HOPE IS NOT A STRATEGY
LET’S FACE IT – the traditional approaches people use to search for a job are outdated and not helping the thousands who have been downsized in what is becoming one of Alberta’s worst ever recessions.
Many recruiting and outplacement systems are broken and simply not built to manage the huge candidate volumes of this downturn. The result is thousands of people playing the “job lottery”: submitting endless resumes and online applications. An approach built on “just hoping someone calls you back” is nothing more than an invitation to an endless game of frustration.
The situation is much worse for those who have been in an industry for so long they’ve become disconnected from the current realities of how to search for a job. And it’s not their fault. The truth is we’ve not properly equipped them for this environment, and many traditional job search services propel them only to further desperation, panic and fear.
There are thousands of skilled people in the labour force who are truly desperate to find a job. These are people who think that if they could just get in front of the decision makers, they would land their next opportunity.
They are 100% correct.
The fact is, EVERYONE has value - and a place - in this job market.
The challenge most people face is that they lack the access they need. An online job portal where you apply for a job along with 100 other desperate people is not access. It's hope. And hope is not a strategy. Certainly not in 2016, and especially not in Calgary.
And what about traditional headhunters? Yes, they can be useful. But they work for companies, not individual people who have lost their jobs.
So, as our local media continues to spill over with stories of rising suicide rates and families in crisis, we need a better way. These stories just highlight how overwhelmed the entire job search system is – not only for candidates, but also for employers. How can they possibly make the best decision on candidate selection when they're swamped with hundreds of applications for a job?
SO, WHAT SHOULD THE NEWLY DOWNSIZED DO?
Be SMART, STRATEGIC & PROACTIVE. Here’s how:
- Acquire an understanding of who you are, your value, and what you want;
- Develop a strong brand that illustrates your distinct value to your target market;
- Obtain access to senior decision makers, and a team to strategically market you to industry.
The closest thing to a workable model in this economy is what agents do for athletes or actors or writers.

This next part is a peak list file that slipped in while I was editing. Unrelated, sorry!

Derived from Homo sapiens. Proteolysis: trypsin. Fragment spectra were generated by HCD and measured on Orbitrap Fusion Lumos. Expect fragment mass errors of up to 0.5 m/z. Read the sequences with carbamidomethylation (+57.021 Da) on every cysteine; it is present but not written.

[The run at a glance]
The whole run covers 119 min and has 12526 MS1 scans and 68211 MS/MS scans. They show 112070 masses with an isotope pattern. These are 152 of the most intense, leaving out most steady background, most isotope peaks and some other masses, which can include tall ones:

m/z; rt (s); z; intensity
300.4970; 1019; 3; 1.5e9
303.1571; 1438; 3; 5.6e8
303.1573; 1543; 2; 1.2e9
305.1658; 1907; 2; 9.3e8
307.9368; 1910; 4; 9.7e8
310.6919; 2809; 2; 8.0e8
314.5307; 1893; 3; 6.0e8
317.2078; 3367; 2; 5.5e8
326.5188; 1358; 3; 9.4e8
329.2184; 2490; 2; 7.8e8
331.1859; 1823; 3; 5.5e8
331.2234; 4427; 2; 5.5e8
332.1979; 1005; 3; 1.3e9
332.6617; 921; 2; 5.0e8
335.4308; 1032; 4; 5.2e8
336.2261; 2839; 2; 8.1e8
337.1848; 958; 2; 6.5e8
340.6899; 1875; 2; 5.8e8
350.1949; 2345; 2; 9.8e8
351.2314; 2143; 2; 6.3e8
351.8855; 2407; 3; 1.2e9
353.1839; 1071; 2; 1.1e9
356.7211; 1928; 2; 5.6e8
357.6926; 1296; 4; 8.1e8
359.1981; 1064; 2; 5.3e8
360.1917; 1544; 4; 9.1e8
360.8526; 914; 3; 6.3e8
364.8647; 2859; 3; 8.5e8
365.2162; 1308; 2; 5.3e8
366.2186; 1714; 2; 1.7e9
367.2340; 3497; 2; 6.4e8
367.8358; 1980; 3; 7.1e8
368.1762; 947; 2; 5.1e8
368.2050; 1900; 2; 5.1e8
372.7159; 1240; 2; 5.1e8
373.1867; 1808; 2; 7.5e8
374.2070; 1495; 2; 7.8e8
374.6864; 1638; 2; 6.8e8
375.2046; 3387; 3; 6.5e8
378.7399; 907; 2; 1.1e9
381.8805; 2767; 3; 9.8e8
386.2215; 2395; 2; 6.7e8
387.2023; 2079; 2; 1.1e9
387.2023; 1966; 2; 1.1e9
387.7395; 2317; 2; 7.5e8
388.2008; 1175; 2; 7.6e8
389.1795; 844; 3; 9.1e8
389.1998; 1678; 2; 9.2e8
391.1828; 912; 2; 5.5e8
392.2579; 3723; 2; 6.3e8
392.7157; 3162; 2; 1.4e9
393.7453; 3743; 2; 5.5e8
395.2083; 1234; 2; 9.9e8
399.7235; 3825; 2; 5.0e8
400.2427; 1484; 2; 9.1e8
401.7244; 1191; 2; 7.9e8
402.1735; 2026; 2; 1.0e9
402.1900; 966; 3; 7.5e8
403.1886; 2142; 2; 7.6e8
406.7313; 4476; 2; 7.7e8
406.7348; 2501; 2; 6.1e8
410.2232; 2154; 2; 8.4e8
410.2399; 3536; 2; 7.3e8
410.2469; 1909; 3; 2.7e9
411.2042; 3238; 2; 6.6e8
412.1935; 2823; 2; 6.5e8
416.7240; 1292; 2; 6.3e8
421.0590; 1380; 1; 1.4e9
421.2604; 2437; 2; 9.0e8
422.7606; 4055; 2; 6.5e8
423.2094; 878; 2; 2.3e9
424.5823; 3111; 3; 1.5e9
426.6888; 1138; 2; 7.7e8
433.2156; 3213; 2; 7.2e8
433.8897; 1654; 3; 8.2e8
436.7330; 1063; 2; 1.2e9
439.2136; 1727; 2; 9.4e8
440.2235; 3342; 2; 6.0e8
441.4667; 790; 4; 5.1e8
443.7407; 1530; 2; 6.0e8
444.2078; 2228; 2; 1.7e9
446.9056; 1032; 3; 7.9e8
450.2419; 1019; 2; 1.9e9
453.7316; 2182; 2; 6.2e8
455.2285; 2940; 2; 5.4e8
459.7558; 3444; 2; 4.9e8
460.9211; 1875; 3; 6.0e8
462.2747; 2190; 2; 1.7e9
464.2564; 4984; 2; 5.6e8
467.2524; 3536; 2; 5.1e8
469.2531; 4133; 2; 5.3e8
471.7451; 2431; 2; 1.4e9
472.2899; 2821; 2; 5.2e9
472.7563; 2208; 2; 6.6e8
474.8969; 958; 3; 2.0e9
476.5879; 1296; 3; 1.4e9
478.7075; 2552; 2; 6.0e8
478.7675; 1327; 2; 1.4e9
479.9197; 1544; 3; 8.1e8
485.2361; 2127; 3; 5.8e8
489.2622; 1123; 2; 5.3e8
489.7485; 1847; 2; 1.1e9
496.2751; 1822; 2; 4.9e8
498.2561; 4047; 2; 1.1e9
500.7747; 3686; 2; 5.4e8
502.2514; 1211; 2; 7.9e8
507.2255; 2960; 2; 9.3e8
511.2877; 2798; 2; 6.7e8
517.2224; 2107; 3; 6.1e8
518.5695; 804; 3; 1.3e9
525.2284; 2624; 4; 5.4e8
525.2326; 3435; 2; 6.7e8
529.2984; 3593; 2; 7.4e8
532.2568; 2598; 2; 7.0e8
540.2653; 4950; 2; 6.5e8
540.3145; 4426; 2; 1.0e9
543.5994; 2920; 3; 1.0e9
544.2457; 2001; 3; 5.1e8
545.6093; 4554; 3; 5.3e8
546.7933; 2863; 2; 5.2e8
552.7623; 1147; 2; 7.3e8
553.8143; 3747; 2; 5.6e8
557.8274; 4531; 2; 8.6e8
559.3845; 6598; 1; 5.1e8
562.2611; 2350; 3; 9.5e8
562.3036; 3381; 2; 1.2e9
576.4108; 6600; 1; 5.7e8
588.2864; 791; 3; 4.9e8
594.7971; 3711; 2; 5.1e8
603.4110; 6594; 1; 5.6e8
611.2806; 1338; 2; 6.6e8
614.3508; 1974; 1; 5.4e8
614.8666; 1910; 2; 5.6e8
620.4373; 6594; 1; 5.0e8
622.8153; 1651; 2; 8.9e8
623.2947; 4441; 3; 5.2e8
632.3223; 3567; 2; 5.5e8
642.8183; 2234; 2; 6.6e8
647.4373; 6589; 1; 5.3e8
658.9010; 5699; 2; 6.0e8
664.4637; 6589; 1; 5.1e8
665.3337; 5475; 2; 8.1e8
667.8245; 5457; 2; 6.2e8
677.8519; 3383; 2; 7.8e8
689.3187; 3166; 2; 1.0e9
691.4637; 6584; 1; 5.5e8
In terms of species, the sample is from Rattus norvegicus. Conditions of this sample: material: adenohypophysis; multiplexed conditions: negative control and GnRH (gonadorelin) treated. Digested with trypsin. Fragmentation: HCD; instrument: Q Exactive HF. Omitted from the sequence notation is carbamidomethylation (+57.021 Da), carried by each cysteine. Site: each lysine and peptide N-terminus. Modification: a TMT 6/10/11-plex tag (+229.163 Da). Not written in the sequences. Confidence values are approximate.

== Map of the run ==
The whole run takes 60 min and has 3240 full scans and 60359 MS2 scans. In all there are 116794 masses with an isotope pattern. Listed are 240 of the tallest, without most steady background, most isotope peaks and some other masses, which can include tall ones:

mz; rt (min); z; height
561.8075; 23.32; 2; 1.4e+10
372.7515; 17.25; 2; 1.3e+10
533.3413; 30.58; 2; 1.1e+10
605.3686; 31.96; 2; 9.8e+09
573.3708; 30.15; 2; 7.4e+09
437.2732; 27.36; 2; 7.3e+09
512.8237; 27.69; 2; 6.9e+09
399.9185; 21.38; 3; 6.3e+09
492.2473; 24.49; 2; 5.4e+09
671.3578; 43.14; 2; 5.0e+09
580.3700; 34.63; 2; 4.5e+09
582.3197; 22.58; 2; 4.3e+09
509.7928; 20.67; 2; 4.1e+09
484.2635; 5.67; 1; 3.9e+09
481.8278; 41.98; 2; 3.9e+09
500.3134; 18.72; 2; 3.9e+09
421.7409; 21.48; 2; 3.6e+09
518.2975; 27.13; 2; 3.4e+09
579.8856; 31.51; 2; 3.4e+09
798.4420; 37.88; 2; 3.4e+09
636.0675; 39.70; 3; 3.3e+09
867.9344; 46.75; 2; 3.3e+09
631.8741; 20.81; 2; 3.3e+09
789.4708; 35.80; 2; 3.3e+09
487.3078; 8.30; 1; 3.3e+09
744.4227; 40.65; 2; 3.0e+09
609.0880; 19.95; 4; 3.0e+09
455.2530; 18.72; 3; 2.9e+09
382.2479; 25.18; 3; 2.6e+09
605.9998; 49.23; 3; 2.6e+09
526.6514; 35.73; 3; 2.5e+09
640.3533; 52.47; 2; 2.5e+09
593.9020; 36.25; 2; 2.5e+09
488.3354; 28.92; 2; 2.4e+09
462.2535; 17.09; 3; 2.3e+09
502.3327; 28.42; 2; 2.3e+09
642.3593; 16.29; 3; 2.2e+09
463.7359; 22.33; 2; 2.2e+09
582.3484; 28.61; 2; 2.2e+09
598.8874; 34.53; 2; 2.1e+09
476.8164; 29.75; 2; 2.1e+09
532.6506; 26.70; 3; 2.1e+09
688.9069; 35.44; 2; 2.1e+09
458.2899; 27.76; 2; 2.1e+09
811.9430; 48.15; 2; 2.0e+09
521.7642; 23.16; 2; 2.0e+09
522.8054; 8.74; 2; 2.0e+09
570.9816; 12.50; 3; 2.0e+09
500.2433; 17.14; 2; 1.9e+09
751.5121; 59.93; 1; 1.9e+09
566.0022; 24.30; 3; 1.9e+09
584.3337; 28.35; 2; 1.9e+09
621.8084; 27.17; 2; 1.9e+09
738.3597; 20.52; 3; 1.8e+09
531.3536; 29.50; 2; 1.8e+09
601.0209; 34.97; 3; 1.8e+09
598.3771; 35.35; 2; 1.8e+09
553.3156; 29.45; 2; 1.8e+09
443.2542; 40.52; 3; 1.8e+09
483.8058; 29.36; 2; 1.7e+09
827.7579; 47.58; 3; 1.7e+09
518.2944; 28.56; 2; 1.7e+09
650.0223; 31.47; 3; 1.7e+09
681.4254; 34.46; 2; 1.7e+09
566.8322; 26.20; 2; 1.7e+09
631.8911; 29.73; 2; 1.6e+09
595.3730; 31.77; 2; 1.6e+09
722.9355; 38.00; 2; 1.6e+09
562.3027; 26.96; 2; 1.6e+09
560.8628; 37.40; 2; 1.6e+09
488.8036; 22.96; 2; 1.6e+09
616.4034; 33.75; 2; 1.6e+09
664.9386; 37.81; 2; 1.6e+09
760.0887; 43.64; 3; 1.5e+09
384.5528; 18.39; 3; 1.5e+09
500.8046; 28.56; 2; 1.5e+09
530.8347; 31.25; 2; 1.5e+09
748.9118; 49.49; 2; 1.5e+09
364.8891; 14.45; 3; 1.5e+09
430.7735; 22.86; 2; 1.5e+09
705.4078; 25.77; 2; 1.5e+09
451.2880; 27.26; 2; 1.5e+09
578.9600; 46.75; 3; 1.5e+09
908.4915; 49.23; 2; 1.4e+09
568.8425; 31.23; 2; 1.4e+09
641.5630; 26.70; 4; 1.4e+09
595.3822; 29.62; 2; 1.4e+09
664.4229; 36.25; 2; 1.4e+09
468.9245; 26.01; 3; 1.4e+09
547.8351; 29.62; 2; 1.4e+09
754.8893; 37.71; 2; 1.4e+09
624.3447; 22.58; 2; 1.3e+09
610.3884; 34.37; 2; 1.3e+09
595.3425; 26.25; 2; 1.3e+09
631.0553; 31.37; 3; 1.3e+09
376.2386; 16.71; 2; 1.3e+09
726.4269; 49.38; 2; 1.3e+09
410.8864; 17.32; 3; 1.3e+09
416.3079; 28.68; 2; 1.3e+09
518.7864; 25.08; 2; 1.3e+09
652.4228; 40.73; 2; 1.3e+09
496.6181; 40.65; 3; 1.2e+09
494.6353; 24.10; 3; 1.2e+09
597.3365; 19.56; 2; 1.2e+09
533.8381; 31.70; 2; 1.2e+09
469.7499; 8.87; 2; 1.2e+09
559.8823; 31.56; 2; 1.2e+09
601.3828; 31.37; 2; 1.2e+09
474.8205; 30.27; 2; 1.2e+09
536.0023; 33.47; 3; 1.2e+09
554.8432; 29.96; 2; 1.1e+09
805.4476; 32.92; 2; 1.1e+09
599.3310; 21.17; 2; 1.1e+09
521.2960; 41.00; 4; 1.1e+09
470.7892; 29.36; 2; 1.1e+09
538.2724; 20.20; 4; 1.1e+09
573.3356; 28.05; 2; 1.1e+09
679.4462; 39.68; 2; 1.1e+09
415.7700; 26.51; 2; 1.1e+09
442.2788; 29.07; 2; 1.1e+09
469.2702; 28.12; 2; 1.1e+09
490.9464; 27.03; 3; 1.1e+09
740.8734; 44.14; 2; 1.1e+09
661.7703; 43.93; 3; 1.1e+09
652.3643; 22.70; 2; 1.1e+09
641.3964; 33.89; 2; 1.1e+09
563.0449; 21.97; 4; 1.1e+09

These agents ensure someone is ready for market before they go to market. Then, they create the opportunities for their clients to meet key decision makers. Because agents build these high-level networks proactively - they know who is buying, what they're buying and how to match talent with buyers.
SO, WHAT IS THE FUTURE OF JOB SEARCH?
We believe it will start at the mid-to-senior professional level where, for example, a Director-level individual who has been laid off will have a team working for them to build their brand, to facilitate introductions, to directly market them to organizations and executive level decision makers.
At Higher Landing, we do this by providing our clients the opportunity to pitch themselves to a live panel of influential executives with expansive networks who are there to share their contacts and give back to the community. We call these executives our "Grizzlies".
In Calgary, we have been especially encouraged by how many senior decision makers are not just willing, but EXCITED to give back to the community and facilitate opportunities for talented people who need help – and access. There's a strong desire among our Grizzlies to help people get back on their feet, and we're excited to be a part of that.
The new reality of job search in 2016 is that you need to be SMART, STRATEGIC AND PROACTIVE.
So, remember your value, create a strong brand that has targeted market appeal, and appoint a team to proactively and strategically market you to industry.
And when you make it up the ladder, make sure to offer a helping hand to those still trying to make the climb.
Jackie Rafter, President
EDITOR'S NOTE: If you have any questions about this sometimes daunting process of outplacement, transition and/or transformation, write to us at email@example.com, or use the comments section below.